Stuart Hope is a co-owner of Hope Aviation Insurance. His career as an aviation insurance broker... Read More
Insurance Private Jet Management
Contracting with an Aircraft Management Company to handle the complexities of aircraft operations is a wise decision for many owners, but such arrangements still require adequate insurance, cautions Stuart Hope.
When you purchase an aircraft for the first time, you discover that you have literally created a start-up business. You have employees in the form of pilots, mechanics and flight schedulers. You have a budget for your flight department that includes maintenance [both planned and unplanned], pilot salaries, reserve for engine overhaul, insurance, hangar, aviation fuel, and weather/navigation services just to name a few.
In addition, you have to ensure compliance with the FAA Regulations, obtain the services of an accountant familiar with the FAA requirements related to monetary charges, and retain an aviation attorney to help you establish the ownership structure.
Enter the Aircraft Management Company (AMC). To many aircraft owners, this model of managing their aircraft is a godsend. Typically for a monthly fee, the AMC’s manager handles all headaches of aircraft operational and cost control that typically fall on the owner. If a pilot quits to take a position with the airlines, the AMC supplies a replacement. The management company knows the territory and speaks the language.
But hold on—this hand-off approach doesn’t mean you drop your guard and fail to pay attention to the details.
For example, consider insurance. While one might think insurance would be easy to navigate, there are several issues to consider when placing insurance coverage under the fleet policy of the Aviation Management Company.
One of the benefits management companies bring to the table is cost savings on routine expenses such as insurance, fuel, maintenance, etc., through economies of scale created by combining a large number of aircraft under one roof. But there are several important points to consider…
Premium Payment & Other Details
Be sure the management company pays the carrier for the annual premium on your aircraft. Just because you paid the AMC’s bill does not guarantee that the insurance carrier has been paid.
Several management companies over the years have gone “belly up” owing insurance premiums they collected from aircraft owners. The AMC may have used your funds to cover other business expenses – until the house of cards collapsed. Although rare, this situation may be something that can be addressed contractually and certainly must be part of your due diligence.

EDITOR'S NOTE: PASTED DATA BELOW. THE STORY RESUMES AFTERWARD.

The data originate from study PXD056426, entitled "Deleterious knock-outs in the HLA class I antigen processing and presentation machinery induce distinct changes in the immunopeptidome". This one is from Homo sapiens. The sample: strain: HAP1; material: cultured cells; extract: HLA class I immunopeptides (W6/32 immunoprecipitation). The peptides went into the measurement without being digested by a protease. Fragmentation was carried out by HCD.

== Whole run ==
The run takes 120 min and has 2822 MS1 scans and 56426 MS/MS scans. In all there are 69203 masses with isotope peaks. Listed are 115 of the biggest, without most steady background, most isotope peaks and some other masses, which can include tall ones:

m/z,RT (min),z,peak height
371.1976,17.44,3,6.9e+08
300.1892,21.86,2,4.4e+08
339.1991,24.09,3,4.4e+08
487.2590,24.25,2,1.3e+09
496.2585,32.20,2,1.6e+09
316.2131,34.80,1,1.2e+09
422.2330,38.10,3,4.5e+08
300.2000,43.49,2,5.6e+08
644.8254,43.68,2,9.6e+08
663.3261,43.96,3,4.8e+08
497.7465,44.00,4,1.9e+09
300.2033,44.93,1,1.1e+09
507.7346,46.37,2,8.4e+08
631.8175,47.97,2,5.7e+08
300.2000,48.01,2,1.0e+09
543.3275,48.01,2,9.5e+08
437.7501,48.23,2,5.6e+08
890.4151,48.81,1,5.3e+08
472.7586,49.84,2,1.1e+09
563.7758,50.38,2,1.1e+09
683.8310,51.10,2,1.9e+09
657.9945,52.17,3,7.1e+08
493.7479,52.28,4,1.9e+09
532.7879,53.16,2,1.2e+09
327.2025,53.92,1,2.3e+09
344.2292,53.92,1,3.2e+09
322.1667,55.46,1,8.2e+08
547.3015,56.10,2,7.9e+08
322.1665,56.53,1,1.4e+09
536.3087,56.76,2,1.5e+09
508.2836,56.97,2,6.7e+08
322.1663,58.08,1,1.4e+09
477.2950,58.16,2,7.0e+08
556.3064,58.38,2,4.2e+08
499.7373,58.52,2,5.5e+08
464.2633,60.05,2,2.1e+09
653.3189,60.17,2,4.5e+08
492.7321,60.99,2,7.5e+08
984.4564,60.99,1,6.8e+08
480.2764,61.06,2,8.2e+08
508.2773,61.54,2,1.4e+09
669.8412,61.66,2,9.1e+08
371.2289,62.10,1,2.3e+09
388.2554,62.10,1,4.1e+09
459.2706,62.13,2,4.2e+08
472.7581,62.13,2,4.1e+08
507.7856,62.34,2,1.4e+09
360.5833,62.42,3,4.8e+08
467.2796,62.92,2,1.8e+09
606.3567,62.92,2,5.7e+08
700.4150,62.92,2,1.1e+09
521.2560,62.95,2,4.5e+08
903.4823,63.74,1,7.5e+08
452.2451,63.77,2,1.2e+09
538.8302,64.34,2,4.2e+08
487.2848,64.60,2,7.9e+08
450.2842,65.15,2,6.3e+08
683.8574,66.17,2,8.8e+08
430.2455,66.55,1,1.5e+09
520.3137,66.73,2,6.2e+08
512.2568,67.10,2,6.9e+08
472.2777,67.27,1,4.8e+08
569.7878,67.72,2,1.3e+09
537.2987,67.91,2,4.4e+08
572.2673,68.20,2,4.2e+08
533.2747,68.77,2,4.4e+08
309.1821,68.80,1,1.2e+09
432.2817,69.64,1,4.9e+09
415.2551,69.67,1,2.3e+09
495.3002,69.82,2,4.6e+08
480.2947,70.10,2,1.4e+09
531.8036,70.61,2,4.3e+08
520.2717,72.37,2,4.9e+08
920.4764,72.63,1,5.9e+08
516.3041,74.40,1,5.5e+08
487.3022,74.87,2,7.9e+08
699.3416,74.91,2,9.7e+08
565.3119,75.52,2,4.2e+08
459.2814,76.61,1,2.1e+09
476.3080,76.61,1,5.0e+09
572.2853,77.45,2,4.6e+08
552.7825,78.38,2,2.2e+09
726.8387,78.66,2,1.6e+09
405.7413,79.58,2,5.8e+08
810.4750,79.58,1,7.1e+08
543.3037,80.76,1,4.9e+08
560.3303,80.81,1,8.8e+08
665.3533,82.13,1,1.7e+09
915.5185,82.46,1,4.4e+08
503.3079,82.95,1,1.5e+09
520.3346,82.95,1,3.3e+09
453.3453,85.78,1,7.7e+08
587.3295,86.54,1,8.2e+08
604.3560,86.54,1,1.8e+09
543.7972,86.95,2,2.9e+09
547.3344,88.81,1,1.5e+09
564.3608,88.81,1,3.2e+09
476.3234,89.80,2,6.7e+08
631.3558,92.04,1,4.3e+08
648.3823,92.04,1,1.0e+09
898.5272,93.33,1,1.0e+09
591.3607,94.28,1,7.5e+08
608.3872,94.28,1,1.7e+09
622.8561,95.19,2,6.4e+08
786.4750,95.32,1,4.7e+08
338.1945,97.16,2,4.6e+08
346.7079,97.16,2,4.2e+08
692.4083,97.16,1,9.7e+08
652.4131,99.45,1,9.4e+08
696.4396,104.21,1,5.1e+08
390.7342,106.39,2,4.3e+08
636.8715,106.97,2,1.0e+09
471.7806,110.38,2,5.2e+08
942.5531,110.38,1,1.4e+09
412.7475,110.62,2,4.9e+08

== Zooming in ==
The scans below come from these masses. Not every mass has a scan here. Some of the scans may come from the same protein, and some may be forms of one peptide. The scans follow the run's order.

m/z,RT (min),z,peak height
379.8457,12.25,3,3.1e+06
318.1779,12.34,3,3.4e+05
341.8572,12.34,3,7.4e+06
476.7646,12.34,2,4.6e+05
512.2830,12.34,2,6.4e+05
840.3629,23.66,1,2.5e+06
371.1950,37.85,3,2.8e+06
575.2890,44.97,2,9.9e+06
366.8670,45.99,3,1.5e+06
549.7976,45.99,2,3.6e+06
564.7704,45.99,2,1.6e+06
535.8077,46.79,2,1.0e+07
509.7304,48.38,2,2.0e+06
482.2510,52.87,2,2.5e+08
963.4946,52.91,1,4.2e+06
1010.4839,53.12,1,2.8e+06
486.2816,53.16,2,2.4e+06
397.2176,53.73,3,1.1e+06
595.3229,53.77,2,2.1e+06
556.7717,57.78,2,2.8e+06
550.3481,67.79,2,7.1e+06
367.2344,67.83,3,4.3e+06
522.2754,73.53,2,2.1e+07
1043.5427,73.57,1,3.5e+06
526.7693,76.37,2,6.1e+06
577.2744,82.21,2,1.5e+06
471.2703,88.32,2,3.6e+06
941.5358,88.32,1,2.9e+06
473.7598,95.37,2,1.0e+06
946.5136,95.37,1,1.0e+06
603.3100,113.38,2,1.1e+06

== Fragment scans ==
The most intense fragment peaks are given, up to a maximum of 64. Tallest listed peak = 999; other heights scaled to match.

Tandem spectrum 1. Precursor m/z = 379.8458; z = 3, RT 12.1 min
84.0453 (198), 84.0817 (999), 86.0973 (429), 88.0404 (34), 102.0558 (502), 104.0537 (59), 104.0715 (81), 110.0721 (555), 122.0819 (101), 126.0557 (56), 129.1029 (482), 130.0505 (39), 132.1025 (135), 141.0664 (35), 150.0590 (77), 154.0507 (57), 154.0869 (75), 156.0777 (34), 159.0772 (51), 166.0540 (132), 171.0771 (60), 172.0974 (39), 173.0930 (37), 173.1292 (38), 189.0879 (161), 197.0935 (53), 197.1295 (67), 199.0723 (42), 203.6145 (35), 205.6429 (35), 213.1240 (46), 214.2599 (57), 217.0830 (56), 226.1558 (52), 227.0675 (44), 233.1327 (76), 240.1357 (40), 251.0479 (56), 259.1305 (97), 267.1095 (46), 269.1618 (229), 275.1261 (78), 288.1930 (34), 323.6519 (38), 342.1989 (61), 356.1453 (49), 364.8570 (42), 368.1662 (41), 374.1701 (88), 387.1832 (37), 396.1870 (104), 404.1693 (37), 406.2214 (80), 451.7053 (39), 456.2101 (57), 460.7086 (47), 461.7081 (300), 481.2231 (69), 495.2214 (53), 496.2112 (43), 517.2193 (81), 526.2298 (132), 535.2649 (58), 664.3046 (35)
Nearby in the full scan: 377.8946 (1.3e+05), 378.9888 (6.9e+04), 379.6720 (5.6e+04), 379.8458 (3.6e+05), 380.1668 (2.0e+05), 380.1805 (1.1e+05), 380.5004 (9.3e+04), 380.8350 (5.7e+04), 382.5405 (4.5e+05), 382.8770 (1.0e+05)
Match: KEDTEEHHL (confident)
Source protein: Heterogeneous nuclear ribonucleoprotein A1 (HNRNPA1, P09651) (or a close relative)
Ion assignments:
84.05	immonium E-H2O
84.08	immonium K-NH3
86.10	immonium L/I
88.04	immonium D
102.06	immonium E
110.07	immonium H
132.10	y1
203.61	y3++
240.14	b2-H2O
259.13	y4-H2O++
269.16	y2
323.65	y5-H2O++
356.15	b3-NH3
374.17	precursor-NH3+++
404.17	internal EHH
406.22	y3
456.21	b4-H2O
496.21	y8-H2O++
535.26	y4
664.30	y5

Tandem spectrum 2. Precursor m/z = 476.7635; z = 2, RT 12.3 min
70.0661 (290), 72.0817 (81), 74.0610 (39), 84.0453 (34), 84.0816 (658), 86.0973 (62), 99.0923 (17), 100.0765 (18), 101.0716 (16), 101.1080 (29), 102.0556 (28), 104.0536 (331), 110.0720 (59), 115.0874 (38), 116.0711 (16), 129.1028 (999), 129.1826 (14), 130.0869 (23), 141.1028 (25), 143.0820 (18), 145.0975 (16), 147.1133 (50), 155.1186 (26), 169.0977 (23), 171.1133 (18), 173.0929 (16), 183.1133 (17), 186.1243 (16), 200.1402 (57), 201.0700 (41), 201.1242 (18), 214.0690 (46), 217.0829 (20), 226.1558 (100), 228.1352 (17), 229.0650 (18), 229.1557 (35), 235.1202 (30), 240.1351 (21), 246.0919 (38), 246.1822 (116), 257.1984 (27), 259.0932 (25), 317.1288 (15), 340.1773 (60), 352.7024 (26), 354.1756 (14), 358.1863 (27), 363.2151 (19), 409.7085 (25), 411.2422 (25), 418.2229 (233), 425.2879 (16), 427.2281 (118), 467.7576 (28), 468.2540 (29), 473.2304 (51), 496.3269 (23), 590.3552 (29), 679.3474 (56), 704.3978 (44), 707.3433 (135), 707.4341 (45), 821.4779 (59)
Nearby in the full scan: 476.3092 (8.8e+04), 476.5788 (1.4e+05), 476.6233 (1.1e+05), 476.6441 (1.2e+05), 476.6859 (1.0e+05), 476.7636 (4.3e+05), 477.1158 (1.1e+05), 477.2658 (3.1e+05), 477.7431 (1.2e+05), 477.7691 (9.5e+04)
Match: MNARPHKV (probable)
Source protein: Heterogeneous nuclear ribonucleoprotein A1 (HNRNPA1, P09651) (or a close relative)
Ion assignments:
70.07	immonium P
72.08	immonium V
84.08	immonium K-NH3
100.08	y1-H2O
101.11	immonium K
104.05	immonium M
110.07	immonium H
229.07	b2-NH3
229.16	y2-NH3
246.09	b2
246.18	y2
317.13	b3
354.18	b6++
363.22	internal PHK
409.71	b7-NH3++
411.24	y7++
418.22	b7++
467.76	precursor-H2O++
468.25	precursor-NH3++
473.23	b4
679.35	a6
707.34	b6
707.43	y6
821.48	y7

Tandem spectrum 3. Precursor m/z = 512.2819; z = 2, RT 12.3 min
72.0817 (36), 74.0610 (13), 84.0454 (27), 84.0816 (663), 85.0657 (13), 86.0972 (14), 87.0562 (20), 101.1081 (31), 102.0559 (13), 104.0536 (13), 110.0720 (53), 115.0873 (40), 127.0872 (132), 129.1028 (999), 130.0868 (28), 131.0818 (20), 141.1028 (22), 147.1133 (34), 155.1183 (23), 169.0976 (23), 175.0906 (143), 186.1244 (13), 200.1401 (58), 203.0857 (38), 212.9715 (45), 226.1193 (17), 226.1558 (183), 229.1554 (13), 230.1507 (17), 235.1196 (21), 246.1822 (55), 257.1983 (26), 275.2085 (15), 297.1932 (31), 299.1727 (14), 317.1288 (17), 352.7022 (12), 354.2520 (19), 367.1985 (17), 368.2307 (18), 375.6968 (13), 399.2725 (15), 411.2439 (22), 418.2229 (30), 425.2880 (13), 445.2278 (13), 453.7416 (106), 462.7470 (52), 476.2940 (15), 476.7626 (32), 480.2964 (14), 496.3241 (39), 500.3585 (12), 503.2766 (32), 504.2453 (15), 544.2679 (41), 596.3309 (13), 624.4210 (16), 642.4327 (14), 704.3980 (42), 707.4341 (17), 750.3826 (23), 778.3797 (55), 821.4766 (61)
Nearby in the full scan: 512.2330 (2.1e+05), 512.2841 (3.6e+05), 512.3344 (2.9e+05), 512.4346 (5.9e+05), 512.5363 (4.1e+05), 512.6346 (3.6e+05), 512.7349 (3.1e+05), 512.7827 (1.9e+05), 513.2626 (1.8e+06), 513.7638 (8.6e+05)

Another critical area in need of due diligence concerns how the management company uses your aircraft. Will it be flown exclusively for FAR Part 91 [non-commercial] operations, or will the aircraft also be utilized for FAR Part 135 [for hire] charter operations by the AMC? The degree of care the operator owes the passenger on each type of flight varies.
With flights flown in accordance with FAR Part 135 (e.g., charter), the commercial component changes your risk exposure. In the event of an accident where there is bodily injury to a “paying passenger”, the question is not if you will be asked to pay but how much you will be asked to pay.
For this reason, it is imperative that you carry a significant limit of liability. Considering how inexpensive increasing limits of liability are, I highly recommend buying as high a limit as you can afford. When you consider the amount of money you will spend on maintaining the aircraft, buying a high liability limit will appear to be the biggest bargain in aviation.
What if the aircraft is involved in an accident when the management company is operating the aircraft but not on an owner flight? The AMC’s insurance company will adjust the claim and will work with the AMC’s representative as their claim’s contact. But keep in mind, especially in the US, if a lawsuit arises, the owner can and will be brought into the suit even though the flight was not made on his/her behalf. Therefore, you need a Mutual Invalidation clause.
In layman’s terms Mutual Invalidation states that if one party breaches the warranty of the policy, thereby voiding insurance coverage, that action will not void the coverage of the other party not involved.
For example, if the claim investigation reveals there was a violation of a policy warranty or exclusion, the insurance company can deny coverage to the Aviation Management Company but is still obligated to defend the aircraft owner.
Most aviation management companies run a professional ship and most of them accomplish mutually-agreed goals negotiated with their clients. Nevertheless, you have a large investment exposed and should not blindly relinquish control of your asset; you must consider the multiple exposures that you have.
You would be smart to involve your own aviation insurance broker to help you navigate the complex wording of an aviation insurance contract and help verify that all the insurance bases have been covered. Remember, you don’t know what you don’t know.